“Major League Baseball will not propose a full revenue-sharing system to determine player salaries for the 2020 season, people with knowledge of the league's thinking told The Athletic. Here's more from that report, which also states a deferred-money proposal could be coming from the union:
In a scheduled meeting with the Players Association on Tuesday, the league plans to offer an alternative proposal, leaving the union with a potential choice: to hold the league to the prorated salaries the two sides negotiated in March, or accommodate the owners' desire for a second, possibly percentage-based cut in some other fashion.
Deferring 2020 salary might be the choice the union is most willing to accept. Meanwhile, some player agents are open to pay reductions if the trade-off is financial protection for players this offseason, which some fear might otherwise be harsh for free agents and arbitration-eligible players.
The 2020 season is on hold because of the ongoing COVID-19 pandemic, but both sides hope to begin regular season play in early July. A number of issues must be successfully negotiated before the league can move forward, and the matter of player compensation is perhaps the most challenging of those issues. Compounding matters is the tight negotiating window -- players will need two to three weeks of resumed spring training, which means a restart of camps no later than the middle of June.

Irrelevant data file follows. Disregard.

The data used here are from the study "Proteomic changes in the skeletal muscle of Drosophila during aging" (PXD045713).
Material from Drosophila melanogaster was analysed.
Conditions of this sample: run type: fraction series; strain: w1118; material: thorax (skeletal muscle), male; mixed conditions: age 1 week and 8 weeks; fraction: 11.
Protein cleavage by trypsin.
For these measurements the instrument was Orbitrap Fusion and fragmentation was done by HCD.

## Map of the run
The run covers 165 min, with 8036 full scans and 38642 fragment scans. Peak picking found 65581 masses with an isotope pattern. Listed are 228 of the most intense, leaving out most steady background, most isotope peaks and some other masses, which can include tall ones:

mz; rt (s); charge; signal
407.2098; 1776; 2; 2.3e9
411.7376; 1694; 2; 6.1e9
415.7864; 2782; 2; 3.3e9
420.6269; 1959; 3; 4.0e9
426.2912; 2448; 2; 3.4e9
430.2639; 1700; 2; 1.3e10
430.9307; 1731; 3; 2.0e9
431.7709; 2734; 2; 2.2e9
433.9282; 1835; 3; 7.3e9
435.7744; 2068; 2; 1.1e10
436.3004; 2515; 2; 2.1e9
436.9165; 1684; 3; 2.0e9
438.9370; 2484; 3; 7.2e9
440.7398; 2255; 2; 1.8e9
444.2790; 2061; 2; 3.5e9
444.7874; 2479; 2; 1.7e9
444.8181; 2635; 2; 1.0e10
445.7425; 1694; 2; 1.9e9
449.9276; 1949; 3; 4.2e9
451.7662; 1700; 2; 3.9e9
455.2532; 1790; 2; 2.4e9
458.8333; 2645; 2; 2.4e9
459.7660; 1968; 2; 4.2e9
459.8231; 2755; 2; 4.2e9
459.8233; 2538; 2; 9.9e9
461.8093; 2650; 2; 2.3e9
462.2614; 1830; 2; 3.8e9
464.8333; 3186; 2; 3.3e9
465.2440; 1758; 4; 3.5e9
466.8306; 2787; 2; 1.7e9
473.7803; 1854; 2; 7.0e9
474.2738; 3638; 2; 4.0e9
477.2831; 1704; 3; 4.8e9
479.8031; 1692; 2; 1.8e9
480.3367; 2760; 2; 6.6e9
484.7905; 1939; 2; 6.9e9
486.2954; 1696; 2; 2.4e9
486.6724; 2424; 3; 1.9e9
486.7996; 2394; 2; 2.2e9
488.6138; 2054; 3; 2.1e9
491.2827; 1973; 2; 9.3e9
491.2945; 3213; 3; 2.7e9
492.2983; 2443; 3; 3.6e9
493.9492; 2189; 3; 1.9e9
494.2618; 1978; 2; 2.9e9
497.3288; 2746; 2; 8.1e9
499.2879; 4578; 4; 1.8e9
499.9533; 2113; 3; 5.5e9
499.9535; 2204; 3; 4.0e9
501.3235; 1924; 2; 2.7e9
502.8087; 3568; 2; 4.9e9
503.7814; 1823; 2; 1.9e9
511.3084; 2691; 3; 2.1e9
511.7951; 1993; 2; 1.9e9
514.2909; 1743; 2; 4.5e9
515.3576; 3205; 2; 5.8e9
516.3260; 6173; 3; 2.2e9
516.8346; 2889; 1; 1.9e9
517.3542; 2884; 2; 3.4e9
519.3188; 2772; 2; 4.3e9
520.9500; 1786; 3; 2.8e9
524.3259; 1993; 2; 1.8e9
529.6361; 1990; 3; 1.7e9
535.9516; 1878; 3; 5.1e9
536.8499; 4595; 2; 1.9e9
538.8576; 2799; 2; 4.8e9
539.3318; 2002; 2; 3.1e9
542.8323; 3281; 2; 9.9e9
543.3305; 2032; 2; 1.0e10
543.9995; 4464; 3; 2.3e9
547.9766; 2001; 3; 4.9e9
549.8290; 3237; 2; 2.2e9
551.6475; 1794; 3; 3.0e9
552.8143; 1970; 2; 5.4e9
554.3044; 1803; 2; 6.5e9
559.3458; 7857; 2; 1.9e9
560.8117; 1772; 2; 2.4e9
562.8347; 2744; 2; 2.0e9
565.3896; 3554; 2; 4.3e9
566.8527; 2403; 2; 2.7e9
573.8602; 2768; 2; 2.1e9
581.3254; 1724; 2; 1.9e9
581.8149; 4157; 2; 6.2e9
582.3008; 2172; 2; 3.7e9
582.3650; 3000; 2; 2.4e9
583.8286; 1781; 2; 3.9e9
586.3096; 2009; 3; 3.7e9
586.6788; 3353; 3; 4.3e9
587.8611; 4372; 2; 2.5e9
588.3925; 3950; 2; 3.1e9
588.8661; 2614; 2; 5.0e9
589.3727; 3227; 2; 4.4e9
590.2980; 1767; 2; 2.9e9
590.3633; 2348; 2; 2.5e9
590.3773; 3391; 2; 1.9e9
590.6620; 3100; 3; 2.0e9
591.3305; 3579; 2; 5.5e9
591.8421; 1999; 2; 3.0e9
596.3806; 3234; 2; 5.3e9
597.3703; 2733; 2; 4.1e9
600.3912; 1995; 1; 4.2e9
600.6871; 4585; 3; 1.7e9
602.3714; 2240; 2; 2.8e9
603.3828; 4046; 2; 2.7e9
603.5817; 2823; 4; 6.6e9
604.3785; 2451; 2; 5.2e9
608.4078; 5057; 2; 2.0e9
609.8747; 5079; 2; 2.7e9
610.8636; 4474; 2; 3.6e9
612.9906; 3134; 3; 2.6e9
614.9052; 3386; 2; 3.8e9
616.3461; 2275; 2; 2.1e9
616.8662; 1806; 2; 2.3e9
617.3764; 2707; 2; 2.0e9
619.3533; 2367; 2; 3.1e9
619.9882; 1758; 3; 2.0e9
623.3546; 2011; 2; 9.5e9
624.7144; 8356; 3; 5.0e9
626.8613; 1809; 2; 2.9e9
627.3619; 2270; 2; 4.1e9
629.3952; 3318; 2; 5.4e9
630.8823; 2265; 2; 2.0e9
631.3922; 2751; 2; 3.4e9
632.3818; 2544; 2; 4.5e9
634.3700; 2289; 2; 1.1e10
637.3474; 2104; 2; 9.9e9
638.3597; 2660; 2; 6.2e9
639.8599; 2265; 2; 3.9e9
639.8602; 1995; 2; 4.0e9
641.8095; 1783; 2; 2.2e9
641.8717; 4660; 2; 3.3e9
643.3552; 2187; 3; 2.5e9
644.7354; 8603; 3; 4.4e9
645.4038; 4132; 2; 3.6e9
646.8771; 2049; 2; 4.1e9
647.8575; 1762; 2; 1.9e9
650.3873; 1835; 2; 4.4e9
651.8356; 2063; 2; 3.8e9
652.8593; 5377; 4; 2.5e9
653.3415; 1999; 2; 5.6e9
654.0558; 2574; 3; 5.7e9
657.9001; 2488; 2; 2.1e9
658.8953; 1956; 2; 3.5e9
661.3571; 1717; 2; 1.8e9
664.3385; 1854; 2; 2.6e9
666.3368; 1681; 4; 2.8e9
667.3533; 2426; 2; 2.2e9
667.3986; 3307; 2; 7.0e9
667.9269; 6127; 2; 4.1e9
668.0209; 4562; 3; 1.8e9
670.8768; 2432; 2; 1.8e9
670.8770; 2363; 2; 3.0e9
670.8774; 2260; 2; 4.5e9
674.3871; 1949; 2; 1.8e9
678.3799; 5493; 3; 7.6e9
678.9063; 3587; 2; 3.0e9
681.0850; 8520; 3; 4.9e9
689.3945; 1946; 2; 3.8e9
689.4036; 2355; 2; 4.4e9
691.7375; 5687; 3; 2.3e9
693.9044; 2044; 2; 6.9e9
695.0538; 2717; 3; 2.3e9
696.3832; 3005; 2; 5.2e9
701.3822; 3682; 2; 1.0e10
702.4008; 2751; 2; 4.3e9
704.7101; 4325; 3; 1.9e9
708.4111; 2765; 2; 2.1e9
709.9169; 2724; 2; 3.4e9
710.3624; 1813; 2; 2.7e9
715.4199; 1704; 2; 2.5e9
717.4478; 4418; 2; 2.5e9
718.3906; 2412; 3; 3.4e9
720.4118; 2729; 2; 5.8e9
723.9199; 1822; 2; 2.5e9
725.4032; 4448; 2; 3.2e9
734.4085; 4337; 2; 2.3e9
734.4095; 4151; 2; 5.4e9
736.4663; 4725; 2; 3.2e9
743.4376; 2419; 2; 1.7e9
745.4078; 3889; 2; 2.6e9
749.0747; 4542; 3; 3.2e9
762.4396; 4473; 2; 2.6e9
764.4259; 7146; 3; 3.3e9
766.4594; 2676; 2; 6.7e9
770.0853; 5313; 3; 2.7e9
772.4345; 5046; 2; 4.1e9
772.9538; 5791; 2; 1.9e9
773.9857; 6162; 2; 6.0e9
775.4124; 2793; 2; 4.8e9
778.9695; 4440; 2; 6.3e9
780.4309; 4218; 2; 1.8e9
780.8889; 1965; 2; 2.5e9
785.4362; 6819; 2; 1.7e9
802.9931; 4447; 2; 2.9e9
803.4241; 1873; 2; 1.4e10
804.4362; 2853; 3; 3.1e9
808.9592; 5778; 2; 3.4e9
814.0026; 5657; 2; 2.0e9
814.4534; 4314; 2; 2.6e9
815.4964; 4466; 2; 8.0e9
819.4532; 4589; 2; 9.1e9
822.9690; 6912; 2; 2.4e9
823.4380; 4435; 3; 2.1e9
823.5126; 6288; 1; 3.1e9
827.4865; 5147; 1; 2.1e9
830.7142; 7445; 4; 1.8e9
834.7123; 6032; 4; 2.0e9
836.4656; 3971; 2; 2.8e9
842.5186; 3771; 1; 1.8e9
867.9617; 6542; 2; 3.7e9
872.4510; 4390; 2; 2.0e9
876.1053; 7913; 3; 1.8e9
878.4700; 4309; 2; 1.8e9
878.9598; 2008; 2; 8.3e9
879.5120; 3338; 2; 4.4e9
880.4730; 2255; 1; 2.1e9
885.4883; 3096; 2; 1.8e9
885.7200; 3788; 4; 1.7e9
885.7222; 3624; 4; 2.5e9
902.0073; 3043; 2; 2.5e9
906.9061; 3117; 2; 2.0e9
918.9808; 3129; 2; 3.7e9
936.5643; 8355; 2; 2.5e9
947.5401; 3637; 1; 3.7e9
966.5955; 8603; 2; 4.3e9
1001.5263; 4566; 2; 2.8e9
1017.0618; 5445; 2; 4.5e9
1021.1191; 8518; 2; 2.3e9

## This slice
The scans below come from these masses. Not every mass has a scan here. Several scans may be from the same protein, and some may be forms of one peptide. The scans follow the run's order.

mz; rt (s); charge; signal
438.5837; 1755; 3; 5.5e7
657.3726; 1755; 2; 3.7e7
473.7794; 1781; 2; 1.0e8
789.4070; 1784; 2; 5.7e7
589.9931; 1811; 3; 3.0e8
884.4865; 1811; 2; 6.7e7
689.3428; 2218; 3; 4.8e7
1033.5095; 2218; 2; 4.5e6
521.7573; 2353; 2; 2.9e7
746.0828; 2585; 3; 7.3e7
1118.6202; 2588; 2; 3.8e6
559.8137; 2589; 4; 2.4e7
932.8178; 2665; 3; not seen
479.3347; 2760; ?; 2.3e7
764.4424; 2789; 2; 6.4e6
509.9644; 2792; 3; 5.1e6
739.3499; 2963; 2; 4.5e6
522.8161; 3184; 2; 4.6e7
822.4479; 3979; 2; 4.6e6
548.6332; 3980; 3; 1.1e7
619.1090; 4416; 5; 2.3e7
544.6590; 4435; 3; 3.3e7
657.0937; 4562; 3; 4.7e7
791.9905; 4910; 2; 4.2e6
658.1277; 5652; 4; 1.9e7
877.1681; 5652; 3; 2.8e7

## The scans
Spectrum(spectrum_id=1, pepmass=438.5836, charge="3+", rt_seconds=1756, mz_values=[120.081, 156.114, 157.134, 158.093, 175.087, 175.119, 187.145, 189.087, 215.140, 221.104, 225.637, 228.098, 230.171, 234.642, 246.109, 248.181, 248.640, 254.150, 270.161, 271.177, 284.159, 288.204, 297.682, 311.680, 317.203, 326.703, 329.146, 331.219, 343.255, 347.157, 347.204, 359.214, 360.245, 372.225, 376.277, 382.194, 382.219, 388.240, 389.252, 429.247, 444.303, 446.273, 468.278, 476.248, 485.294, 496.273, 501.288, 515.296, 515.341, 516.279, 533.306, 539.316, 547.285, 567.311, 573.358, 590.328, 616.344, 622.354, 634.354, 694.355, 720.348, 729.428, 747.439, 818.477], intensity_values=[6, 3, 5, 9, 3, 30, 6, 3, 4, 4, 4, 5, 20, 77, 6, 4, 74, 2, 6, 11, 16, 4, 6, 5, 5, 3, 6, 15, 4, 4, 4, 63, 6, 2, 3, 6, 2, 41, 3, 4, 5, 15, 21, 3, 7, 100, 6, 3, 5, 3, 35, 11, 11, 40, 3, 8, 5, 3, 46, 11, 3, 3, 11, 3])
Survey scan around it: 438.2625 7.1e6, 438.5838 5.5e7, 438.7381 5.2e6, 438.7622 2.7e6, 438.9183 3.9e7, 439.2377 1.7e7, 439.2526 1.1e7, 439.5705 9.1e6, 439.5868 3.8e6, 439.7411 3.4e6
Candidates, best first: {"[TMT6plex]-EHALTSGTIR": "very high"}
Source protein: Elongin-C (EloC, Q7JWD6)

As noted above, players agreed to prorate their 2020 salaries based on the number of games played, but owners pressed for further concessions in light of the reality that fans may not be able to attend games for much and perhaps all of the 2020 season.
The positive takeaway is that there seems to be some forward momentum to talks. Should an agreement be reached in time, the 2020 season will likely entail a regular season of 82 games or so and an expanded postseason format that could involve as many as 14 teams.“